Thankfully, “Mr. Queen” is not all comedy, and has put several other issues on the table. First and foremost is Cheoljong himself. The royal has a reputation for being slow-witted and appears to be a puppet for the Grand Queen Dowager (Bae Jong Ok) — but there may in fact be more to this king than meets the eye. And we certainly hope so, because for much of this week’s episodes Cheoljong did a whole lot of reading upside-down and not a lot of, well, anything useful. One could complain about the first two episodes wasting Kim Jung Hyun’s talents, but Shin Hye Sun is so excellent that we’ll let it slide. Plus, it’s clear that Cheoljong’s role will soon expand in exciting ways.

But wait, there’s more! First of all, there’s a mystery afoot: how did So Yong end up in that lake? Did the king’s beloved concubine Jo Hwa Jin (Seol In Ah) extend a hand to push So Yong in or to stop her from falling? And as with every sageuk, there are palace power dynamics at play. Here, it’s two noble families vying for influence: the Pungyang Jo family and the Andong Kims. The Kims have more power (So Yong is a member of this clan), but the Jos hold some sway, not in the least because they back Hwa Jin, whom the king seems to actually love. Lest you’re worried about being confused by these court politics, don’t fear: “Mr. Queen” does us the service of taking a minute to draw out a cute little family tree on screen. Thank you, drama!

Bong Hwan is going to have to play by the palace’s rules if he wants to get his life back, and to do so, he’ll have to navigate not only these vying families but also the already-messy personal relationships that surround him. This includes whatever love triangle is going on among Bong Hwan/So Yong, Cheoljong, and Hwa Jin. Little do Cheoljong and Hwa Jin know that this love triangle has been inverted: So Yong may have been Hwa Jin’s erstwhile female enemy, but Bong Hwan totally has the hots for Hwa Jin. While Bong Hwan is clueless when it comes to Joseon life, clearly palace pickup lines are no problem:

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So far “Mr. Queen” has struck a good balance between comedy and intrigue, and hopefully it can maintain both of these elements throughout. It will have to rely less on the gender-swap humor as Bong Hwan grows more comfortable in So Yong’s body, but Bong Hwan has a strong enough personality that there should be plenty of comedic fodder. That being said, I wish we had gotten a little more background on Bong Hwan at the beginning of the drama (and not just because one can never have too much Choi Jin Hyuk). His storyline as a chef in the Blue House was interesting in its own right, and “Mr. Queen” could flesh out this character more by circling back to the plot in modern Korea. But perhaps it will also achieve this by giving us more insight into Bong Hwan in the Joseon age — probably by bringing out his inner chef.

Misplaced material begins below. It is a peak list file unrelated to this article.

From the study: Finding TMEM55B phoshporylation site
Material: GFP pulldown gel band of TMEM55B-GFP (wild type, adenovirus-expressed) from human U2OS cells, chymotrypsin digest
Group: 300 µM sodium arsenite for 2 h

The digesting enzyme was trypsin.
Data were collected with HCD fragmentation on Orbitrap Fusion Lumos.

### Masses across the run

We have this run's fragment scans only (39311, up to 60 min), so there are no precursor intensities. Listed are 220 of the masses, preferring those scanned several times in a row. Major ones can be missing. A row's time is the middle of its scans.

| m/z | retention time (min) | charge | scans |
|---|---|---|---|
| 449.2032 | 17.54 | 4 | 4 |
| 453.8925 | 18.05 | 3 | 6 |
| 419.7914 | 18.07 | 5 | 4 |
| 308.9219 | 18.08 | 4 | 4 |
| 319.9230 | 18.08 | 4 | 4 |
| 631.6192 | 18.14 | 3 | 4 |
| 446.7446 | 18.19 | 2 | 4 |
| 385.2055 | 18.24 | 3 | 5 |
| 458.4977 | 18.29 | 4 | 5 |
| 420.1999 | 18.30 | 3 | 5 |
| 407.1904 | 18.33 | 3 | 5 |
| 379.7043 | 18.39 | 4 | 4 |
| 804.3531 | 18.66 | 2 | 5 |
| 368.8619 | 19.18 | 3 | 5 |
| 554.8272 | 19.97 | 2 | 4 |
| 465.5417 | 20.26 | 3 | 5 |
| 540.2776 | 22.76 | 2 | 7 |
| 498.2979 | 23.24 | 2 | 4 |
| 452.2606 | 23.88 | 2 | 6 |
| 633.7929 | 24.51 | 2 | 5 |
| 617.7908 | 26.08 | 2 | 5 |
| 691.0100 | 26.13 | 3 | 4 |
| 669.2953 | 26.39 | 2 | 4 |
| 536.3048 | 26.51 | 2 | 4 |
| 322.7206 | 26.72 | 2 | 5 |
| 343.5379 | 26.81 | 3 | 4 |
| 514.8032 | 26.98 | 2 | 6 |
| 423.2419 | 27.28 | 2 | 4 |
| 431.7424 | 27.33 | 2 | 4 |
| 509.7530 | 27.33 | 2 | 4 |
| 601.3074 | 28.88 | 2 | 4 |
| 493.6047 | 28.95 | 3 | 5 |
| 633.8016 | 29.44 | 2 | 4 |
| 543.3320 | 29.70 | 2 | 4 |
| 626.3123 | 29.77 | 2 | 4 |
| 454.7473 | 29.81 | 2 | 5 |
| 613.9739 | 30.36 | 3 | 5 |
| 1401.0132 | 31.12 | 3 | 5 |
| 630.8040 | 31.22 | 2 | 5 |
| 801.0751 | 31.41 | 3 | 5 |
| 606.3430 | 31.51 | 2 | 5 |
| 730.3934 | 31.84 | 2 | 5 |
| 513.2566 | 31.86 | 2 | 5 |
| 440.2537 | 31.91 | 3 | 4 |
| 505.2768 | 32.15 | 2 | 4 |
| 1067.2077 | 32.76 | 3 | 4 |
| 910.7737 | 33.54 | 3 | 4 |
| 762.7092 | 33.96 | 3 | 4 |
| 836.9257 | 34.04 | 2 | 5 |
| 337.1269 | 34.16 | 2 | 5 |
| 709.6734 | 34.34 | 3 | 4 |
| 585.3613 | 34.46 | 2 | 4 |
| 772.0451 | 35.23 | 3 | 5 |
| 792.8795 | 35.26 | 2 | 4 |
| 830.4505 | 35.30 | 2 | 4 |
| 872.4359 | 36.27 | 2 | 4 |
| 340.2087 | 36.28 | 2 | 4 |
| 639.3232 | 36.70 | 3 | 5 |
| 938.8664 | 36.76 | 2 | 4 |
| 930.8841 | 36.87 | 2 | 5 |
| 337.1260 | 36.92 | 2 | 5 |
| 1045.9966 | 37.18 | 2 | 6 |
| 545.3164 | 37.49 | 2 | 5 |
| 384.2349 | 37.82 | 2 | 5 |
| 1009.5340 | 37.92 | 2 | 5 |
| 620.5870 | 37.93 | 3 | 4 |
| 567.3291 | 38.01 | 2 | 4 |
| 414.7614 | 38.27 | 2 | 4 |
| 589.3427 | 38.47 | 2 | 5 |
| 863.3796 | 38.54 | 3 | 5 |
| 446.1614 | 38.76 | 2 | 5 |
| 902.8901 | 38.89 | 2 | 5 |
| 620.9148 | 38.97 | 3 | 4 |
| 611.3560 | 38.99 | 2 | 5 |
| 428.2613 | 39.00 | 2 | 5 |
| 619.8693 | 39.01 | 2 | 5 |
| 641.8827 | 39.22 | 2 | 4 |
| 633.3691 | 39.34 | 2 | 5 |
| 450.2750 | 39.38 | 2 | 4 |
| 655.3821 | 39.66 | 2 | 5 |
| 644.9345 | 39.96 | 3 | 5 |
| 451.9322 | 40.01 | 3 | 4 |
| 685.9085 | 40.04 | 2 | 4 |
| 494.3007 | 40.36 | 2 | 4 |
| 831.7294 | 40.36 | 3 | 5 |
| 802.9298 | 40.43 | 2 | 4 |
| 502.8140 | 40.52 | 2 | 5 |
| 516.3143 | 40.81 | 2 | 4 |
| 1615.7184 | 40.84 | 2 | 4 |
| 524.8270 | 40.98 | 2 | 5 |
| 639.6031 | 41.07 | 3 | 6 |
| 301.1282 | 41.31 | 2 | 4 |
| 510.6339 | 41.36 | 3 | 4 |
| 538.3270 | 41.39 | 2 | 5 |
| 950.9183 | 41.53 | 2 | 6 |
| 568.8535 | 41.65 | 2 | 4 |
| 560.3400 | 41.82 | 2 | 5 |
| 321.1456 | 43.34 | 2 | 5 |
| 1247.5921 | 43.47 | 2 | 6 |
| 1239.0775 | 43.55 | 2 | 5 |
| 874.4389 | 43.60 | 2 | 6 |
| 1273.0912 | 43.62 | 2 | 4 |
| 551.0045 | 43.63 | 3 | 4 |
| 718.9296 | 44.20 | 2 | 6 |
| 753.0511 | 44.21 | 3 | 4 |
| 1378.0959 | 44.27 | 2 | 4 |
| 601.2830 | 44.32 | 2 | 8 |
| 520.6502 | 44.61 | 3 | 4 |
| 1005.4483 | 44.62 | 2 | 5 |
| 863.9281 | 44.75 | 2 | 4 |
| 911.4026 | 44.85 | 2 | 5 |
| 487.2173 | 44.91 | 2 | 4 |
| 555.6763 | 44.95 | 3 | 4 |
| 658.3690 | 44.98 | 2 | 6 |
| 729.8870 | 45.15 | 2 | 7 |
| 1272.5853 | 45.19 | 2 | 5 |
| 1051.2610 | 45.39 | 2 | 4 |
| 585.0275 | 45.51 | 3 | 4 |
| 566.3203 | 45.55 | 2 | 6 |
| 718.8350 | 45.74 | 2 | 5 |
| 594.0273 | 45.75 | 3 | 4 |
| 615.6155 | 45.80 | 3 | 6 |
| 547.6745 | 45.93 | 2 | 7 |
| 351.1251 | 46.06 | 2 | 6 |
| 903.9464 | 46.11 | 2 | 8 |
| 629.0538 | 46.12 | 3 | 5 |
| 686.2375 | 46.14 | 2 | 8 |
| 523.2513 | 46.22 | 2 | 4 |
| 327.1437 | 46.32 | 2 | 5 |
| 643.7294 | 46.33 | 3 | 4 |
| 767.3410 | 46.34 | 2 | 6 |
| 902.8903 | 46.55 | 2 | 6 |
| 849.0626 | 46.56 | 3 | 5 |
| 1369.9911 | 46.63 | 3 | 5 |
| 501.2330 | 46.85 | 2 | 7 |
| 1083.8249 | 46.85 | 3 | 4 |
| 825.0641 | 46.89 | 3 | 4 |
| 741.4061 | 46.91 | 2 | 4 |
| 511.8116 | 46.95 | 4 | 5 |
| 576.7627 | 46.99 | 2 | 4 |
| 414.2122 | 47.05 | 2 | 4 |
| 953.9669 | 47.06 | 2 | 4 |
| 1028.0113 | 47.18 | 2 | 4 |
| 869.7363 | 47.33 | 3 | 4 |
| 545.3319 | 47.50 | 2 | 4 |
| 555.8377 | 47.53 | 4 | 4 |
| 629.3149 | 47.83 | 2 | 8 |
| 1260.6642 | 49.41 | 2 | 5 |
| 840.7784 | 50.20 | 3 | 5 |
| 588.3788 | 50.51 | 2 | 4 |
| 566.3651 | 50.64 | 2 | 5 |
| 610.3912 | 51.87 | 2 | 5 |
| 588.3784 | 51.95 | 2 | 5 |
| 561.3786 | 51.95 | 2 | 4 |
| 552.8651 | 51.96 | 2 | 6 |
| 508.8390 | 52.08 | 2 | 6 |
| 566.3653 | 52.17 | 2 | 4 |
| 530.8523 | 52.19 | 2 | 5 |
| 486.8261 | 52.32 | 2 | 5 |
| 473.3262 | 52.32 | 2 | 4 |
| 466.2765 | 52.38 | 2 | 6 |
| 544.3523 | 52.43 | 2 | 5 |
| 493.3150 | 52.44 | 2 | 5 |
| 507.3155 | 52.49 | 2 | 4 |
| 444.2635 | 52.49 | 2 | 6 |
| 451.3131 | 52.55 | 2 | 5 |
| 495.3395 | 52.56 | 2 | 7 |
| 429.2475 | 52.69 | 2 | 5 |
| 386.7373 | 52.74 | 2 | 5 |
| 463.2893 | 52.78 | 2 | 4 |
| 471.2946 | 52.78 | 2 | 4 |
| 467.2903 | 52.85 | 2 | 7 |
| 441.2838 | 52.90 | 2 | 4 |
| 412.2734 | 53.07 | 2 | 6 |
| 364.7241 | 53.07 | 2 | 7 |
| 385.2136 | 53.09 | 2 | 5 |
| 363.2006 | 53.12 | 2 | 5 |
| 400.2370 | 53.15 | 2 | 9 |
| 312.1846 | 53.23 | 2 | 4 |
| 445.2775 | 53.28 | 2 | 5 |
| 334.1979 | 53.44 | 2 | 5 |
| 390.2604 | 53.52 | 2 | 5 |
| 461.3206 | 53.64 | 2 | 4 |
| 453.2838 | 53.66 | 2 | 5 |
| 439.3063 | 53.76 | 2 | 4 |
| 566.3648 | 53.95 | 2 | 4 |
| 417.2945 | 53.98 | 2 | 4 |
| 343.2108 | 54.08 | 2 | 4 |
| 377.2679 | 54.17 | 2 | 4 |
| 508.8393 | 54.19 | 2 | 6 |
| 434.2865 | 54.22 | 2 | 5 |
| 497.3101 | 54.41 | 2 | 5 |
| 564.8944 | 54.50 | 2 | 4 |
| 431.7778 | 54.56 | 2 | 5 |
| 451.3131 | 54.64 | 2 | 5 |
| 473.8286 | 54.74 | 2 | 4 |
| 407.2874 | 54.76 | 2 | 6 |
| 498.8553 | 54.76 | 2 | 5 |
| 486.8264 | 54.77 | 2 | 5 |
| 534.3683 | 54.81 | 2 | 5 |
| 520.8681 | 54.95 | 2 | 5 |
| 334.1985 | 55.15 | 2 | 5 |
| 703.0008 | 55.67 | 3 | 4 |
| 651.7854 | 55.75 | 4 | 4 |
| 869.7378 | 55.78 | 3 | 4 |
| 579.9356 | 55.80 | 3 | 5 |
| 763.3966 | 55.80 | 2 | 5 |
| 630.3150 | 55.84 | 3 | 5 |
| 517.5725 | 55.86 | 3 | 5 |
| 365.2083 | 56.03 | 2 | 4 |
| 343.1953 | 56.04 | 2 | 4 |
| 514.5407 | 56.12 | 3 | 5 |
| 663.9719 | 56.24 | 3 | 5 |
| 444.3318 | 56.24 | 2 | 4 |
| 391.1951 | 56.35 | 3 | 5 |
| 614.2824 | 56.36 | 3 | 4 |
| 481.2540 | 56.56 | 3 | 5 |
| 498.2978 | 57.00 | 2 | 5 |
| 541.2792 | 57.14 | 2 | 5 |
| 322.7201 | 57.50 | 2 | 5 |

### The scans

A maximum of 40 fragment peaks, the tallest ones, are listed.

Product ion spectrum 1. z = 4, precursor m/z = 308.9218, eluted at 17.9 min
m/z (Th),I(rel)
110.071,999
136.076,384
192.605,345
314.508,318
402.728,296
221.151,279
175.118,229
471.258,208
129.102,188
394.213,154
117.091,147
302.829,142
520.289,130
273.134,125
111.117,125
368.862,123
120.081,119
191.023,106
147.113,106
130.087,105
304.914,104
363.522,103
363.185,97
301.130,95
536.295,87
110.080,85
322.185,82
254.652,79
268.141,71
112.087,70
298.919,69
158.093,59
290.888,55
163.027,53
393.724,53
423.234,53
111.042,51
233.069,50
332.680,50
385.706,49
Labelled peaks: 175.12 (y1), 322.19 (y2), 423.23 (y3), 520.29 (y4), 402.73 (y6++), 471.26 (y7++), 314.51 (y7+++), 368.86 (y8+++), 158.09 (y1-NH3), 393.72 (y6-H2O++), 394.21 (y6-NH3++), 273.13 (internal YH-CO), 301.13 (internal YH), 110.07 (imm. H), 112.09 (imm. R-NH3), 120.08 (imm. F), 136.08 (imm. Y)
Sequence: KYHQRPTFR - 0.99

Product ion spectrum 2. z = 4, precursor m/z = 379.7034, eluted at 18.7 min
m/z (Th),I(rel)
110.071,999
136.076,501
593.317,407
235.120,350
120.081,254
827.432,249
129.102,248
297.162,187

Finally, “Mr. Queen” may be a comedy, but there’s the potential to include some really interesting, deeper content with Cheoljong’s character. Here’s a king who everyone writes off as a dumb, controllable puppet, which has got to be frustrating and hurtful if Cheoljong is aware of it. And he seems to be, given that he’s apparently trying to perpetuate this image. While we’re laughing at Bong Hwan, we’ll hopefully also get to learn more about Cheoljong, what he cares about, and how he’s created agency for himself and tried to make meaning of his reign when everyone around him wants to use him.

Start watching “Mr. Queen” here:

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Hey Soompiers, did you watch the premiere of “Mr. Queen”? What did you think? Let us know in the comments!

hgordon stays up way too late on weeknights marathoning K-dramas and trying to keep up with the latest K-pop releases. She was also thrilled to see B.A.P’s Youngjae make an appearance in “Mr. Queen”!